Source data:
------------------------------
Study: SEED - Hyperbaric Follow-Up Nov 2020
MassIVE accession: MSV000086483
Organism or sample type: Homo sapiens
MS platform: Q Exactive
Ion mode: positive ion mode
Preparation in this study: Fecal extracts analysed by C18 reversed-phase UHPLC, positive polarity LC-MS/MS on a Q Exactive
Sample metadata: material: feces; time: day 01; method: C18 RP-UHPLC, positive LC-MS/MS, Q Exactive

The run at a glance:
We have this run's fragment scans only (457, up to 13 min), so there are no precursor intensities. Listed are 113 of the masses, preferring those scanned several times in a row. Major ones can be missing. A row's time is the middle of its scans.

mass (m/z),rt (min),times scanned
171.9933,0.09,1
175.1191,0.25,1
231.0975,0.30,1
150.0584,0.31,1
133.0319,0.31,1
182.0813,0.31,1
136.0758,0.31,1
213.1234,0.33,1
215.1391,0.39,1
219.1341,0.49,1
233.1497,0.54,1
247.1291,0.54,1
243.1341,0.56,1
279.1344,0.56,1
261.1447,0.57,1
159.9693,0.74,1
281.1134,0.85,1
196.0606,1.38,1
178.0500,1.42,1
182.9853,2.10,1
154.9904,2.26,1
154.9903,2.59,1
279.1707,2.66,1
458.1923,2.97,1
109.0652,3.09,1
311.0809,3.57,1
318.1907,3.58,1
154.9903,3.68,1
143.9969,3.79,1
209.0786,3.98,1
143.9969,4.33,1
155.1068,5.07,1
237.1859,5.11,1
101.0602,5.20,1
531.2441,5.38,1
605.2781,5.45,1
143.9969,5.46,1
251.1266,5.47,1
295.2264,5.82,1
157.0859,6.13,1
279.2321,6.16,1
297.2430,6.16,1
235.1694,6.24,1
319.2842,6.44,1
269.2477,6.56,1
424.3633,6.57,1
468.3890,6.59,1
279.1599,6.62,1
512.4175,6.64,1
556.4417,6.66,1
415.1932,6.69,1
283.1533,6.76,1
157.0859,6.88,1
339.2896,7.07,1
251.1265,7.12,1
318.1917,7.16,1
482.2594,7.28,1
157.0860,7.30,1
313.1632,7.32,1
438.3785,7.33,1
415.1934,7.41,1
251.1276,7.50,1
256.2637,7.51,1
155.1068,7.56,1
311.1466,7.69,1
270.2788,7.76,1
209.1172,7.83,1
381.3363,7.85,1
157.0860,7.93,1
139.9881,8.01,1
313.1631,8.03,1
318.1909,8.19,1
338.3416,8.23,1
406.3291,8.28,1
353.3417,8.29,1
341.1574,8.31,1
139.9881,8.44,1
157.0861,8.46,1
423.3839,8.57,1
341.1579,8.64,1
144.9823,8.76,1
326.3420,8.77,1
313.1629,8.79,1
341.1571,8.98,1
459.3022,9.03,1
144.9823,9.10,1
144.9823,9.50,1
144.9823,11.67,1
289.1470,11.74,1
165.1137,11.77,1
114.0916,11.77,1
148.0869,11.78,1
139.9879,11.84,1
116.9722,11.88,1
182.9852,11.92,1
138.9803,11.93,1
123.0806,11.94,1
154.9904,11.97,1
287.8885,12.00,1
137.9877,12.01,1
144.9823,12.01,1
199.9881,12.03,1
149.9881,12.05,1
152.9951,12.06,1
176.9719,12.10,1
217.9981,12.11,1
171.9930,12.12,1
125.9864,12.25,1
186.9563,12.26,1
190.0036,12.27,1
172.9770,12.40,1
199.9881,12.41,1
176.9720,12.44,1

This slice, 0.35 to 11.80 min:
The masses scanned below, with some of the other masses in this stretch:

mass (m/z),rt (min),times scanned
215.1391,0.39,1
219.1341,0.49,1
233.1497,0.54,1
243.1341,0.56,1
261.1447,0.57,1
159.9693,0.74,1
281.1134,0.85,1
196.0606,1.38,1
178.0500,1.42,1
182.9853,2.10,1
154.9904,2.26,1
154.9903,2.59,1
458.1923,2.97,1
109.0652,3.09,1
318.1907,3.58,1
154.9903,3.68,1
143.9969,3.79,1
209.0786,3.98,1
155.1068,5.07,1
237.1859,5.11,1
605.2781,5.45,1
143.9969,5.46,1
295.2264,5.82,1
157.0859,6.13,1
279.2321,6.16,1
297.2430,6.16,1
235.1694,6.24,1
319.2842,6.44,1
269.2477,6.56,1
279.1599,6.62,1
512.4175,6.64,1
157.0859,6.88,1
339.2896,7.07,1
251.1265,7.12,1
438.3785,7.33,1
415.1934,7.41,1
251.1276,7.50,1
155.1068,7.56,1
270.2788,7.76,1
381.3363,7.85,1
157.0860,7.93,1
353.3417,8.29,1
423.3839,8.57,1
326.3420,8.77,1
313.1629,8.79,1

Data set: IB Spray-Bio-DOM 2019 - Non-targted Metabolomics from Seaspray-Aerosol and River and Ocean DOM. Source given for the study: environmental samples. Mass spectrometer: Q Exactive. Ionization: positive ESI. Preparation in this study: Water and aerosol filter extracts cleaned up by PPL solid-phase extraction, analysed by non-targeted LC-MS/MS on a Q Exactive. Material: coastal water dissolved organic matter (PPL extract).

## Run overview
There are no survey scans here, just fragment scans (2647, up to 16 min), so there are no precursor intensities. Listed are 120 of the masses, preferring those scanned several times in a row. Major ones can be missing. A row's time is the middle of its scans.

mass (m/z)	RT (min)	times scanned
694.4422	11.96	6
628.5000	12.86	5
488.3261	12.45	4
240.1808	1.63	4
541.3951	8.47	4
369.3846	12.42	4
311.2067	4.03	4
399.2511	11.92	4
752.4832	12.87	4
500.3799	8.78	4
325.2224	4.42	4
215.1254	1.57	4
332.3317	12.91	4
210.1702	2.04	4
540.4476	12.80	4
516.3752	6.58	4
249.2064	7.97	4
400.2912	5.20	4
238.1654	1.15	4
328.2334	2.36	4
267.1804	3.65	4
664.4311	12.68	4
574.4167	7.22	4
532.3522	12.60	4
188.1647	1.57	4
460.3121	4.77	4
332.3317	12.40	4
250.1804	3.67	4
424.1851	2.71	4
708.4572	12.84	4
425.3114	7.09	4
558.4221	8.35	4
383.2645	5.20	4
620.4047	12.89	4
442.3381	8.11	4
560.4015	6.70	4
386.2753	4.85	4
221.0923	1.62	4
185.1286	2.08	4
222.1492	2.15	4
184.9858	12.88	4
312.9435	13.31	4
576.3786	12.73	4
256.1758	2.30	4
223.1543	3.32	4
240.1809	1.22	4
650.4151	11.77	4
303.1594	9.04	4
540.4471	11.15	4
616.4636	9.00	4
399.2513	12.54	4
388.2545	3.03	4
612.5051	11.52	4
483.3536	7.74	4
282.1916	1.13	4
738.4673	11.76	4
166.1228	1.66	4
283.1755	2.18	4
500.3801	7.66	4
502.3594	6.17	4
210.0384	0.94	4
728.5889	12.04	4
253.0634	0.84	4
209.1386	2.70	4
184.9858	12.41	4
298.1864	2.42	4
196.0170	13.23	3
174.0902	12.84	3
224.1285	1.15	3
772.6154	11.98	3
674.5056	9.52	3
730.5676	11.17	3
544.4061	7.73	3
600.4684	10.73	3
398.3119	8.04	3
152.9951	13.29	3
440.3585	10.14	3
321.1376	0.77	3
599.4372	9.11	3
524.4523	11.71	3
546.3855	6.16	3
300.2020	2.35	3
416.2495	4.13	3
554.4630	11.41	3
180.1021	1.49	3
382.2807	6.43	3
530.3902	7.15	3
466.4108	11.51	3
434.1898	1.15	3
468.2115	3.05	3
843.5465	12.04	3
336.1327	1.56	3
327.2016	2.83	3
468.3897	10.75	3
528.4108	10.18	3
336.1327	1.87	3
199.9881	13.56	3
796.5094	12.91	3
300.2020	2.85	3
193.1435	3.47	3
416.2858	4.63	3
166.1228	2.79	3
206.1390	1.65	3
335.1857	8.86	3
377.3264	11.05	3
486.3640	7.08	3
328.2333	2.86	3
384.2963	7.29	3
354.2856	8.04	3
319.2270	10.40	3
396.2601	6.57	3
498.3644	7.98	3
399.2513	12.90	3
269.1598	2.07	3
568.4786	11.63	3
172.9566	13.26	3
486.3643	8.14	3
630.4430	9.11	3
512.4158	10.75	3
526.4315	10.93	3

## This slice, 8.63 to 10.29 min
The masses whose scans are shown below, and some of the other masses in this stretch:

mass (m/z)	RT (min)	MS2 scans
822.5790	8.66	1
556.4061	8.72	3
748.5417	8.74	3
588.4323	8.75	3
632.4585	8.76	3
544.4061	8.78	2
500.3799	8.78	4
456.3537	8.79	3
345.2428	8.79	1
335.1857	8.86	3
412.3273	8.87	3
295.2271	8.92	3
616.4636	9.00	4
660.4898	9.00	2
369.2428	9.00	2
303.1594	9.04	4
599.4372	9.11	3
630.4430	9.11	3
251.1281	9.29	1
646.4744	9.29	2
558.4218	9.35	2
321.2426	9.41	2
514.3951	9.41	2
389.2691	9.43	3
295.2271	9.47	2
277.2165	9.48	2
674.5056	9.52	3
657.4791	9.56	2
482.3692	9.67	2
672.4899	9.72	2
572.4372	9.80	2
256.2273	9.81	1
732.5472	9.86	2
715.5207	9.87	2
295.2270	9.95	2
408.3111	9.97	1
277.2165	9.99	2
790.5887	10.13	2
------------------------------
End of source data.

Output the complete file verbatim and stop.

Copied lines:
Study: SEED - Hyperbaric Follow-Up Nov 2020
MassIVE accession: MSV000086483
Organism or sample type: Homo sapiens
MS platform: Q Exactive
Ion mode: positive ion mode
Preparation in this study: Fecal extracts analysed by C18 reversed-phase UHPLC, positive polarity LC-MS/MS on a Q Exactive
Sample metadata: material: feces; time: day 01; method: C18 RP-UHPLC, positive LC-MS/MS, Q Exactive

The run at a glance:
We have this run's fragment scans only (457, up to 13 min), so there are no precursor intensities. Listed are 113 of the masses, preferring those scanned several times in a row. Major ones can be missing. A row's time is the middle of its scans.

mass (m/z),rt (min),times scanned
171.9933,0.09,1
175.1191,0.25,1
231.0975,0.30,1
150.0584,0.31,1
133.0319,0.31,1
182.0813,0.31,1
136.0758,0.31,1
213.1234,0.33,1
215.1391,0.39,1
219.1341,0.49,1
233.1497,0.54,1
247.1291,0.54,1
243.1341,0.56,1
279.1344,0.56,1
261.1447,0.57,1
159.9693,0.74,1
281.1134,0.85,1
196.0606,1.38,1
178.0500,1.42,1
182.9853,2.10,1
154.9904,2.26,1
154.9903,2.59,1
279.1707,2.66,1
458.1923,2.97,1
109.0652,3.09,1
311.0809,3.57,1
318.1907,3.58,1
154.9903,3.68,1
143.9969,3.79,1
209.0786,3.98,1
143.9969,4.33,1
155.1068,5.07,1
237.1859,5.11,1
101.0602,5.20,1
531.2441,5.38,1
605.2781,5.45,1
143.9969,5.46,1
251.1266,5.47,1
295.2264,5.82,1
157.0859,6.13,1
279.2321,6.16,1
297.2430,6.16,1
235.1694,6.24,1
319.2842,6.44,1
269.2477,6.56,1
424.3633,6.57,1
468.3890,6.59,1
279.1599,6.62,1
512.4175,6.64,1
556.4417,6.66,1
415.1932,6.69,1
283.1533,6.76,1
157.0859,6.88,1
339.2896,7.07,1
251.1265,7.12,1
318.1917,7.16,1
482.2594,7.28,1
157.0860,7.30,1
313.1632,7.32,1
438.3785,7.33,1
415.1934,7.41,1
251.1276,7.50,1
256.2637,7.51,1
155.1068,7.56,1
311.1466,7.69,1
270.2788,7.76,1
209.1172,7.83,1
381.3363,7.85,1
157.0860,7.93,1
139.9881,8.01,1
313.1631,8.03,1
318.1909,8.19,1
338.3416,8.23,1
406.3291,8.28,1
353.3417,8.29,1
341.1574,8.31,1
139.9881,8.44,1
157.0861,8.46,1
423.3839,8.57,1
341.1579,8.64,1
144.9823,8.76,1
326.3420,8.77,1
313.1629,8.79,1
341.1571,8.98,1
459.3022,9.03,1
144.9823,9.10,1
144.9823,9.50,1
144.9823,11.67,1
289.1470,11.74,1
165.1137,11.77,1
114.0916,11.77,1
148.0869,11.78,1
139.9879,11.84,1
116.9722,11.88,1
182.9852,11.92,1
138.9803,11.93,1
123.0806,11.94,1
154.9904,11.97,1
287.8885,12.00,1
137.9877,12.01,1
144.9823,12.01,1
199.9881,12.03,1
149.9881,12.05,1
152.9951,12.06,1
176.9719,12.10,1
217.9981,12.11,1
171.9930,12.12,1
125.9864,12.25,1
186.9563,12.26,1
190.0036,12.27,1
172.9770,12.40,1
199.9881,12.41,1
176.9720,12.44,1

This slice, 0.35 to 11.80 min:
The masses scanned below, with some of the other masses in this stretch:

mass (m/z),rt (min),times scanned
215.1391,0.39,1
219.1341,0.49,1
233.1497,0.54,1
243.1341,0.56,1
261.1447,0.57,1
159.9693,0.74,1
281.1134,0.85,1
196.0606,1.38,1
178.0500,1.42,1
182.9853,2.10,1
154.9904,2.26,1
154.9903,2.59,1
458.1923,2.97,1
109.0652,3.09,1
318.1907,3.58,1
154.9903,3.68,1
143.9969,3.79,1
209.0786,3.98,1
155.1068,5.07,1
237.1859,5.11,1
605.2781,5.45,1
143.9969,5.46,1
295.2264,5.82,1
157.0859,6.13,1
279.2321,6.16,1
297.2430,6.16,1
235.1694,6.24,1
319.2842,6.44,1
269.2477,6.56,1
279.1599,6.62,1
512.4175,6.64,1
157.0859,6.88,1
339.2896,7.07,1
251.1265,7.12,1
438.3785,7.33,1
415.1934,7.41,1
251.1276,7.50,1
155.1068,7.56,1
270.2788,7.76,1
381.3363,7.85,1
157.0860,7.93,1
353.3417,8.29,1
423.3839,8.57,1
326.3420,8.77,1
313.1629,8.79,1

Data set: IB Spray-Bio-DOM 2019 - Non-targted Metabolomics from Seaspray-Aerosol and River and Ocean DOM. Source given for the study: environmental samples. Mass spectrometer: Q Exactive. Ionization: positive ESI. Preparation in this study: Water and aerosol filter extracts cleaned up by PPL solid-phase extraction, analysed by non-targeted LC-MS/MS on a Q Exactive. Material: coastal water dissolved organic matter (PPL extract).

## Run overview
There are no survey scans here, just fragment scans (2647, up to 16 min), so there are no precursor intensities. Listed are 120 of the masses, preferring those scanned several times in a row. Major ones can be missing. A row's time is the middle of its scans.

mass (m/z)	RT (min)	times scanned
694.4422	11.96	6
628.5000	12.86	5
488.3261	12.45	4
240.1808	1.63	4
541.3951	8.47	4
369.3846	12.42	4
311.2067	4.03	4
399.2511	11.92	4
752.4832	12.87	4
500.3799	8.78	4
325.2224	4.42	4
215.1254	1.57	4
332.3317	12.91	4
210.1702	2.04	4
540.4476	12.80	4
516.3752	6.58	4
249.2064	7.97	4
400.2912	5.20	4
238.1654	1.15	4
328.2334	2.36	4
267.1804	3.65	4
664.4311	12.68	4
574.4167	7.22	4
532.3522	12.60	4
188.1647	1.57	4
460.3121	4.77	4
332.3317	12.40	4
250.1804	3.67	4
424.1851	2.71	4
708.4572	12.84	4
425.3114	7.09	4
558.4221	8.35	4
383.2645	5.20	4
620.4047	12.89	4
442.3381	8.11	4
560.4015	6.70	4
386.2753	4.85	4
221.0923	1.62	4
185.1286	2.08	4
222.1492	2.15	4
184.9858	12.88	4
312.9435	13.31	4
576.3786	12.73	4
256.1758	2.30	4
223.1543	3.32	4
240.1809	1.22	4
650.4151	11.77	4
303.1594	9.04	4
540.4471	11.15	4
616.4636	9.00	4
399.2513	12.54	4
388.2545	3.03	4
612.5051	11.52	4
483.3536	7.74	4
282.1916	1.13	4
738.4673	11.76	4
166.1228	1.66	4
283.1755	2.18	4
500.3801	7.66	4
502.3594	6.17	4
210.0384	0.94	4
728.5889	12.04	4
253.0634	0.84	4
209.1386	2.70	4
184.9858	12.41	4
298.1864	2.42	4
196.0170	13.23	3
174.0902	12.84	3
224.1285	1.15	3
772.6154	11.98	3
674.5056	9.52	3
730.5676	11.17	3
544.4061	7.73	3
600.4684	10.73	3
398.3119	8.04	3
152.9951	13.29	3
440.3585	10.14	3
321.1376	0.77	3
599.4372	9.11	3
524.4523	11.71	3
546.3855	6.16	3
300.2020	2.35	3
416.2495	4.13	3
554.4630	11.41	3
180.1021	1.49	3
382.2807	6.43	3
530.3902	7.15	3
466.4108	11.51	3
434.1898	1.15	3
468.2115	3.05	3
843.5465	12.04	3
336.1327	1.56	3
327.2016	2.83	3
468.3897	10.75	3
528.4108	10.18	3
336.1327	1.87	3
199.9881	13.56	3
796.5094	12.91	3
300.2020	2.85	3
193.1435	3.47	3
416.2858	4.63	3
166.1228	2.79	3
206.1390	1.65	3
335.1857	8.86	3
377.3264	11.05	3
486.3640	7.08	3
328.2333	2.86	3
384.2963	7.29	3
354.2856	8.04	3
319.2270	10.40	3
396.2601	6.57	3
498.3644	7.98	3
399.2513	12.90	3
269.1598	2.07	3
568.4786	11.63	3
172.9566	13.26	3
486.3643	8.14	3
630.4430	9.11	3
512.4158	10.75	3
526.4315	10.93	3

## This slice, 8.63 to 10.29 min
The masses whose scans are shown below, and some of the other masses in this stretch:

mass (m/z)	RT (min)	MS2 scans
822.5790	8.66	1
556.4061	8.72	3
748.5417	8.74	3
588.4323	8.75	3
632.4585	8.76	3
544.4061	8.78	2
500.3799	8.78	4
456.3537	8.79	3
345.2428	8.79	1
335.1857	8.86	3
412.3273	8.87	3
295.2271	8.92	3
616.4636	9.00	4
660.4898	9.00	2
369.2428	9.00	2
303.1594	9.04	4
599.4372	9.11	3
630.4430	9.11	3
251.1281	9.29	1
646.4744	9.29	2
558.4218	9.35	2
321.2426	9.41	2
514.3951	9.41	2
389.2691	9.43	3
295.2271	9.47	2
277.2165	9.48	2
674.5056	9.52	3
657.4791	9.56	2
482.3692	9.67	2
672.4899	9.72	2
572.4372	9.80	2
256.2273	9.81	1
732.5472	9.86	2
715.5207	9.87	2
295.2270	9.95	2
408.3111	9.97	1
277.2165	9.99	2
790.5887	10.13	2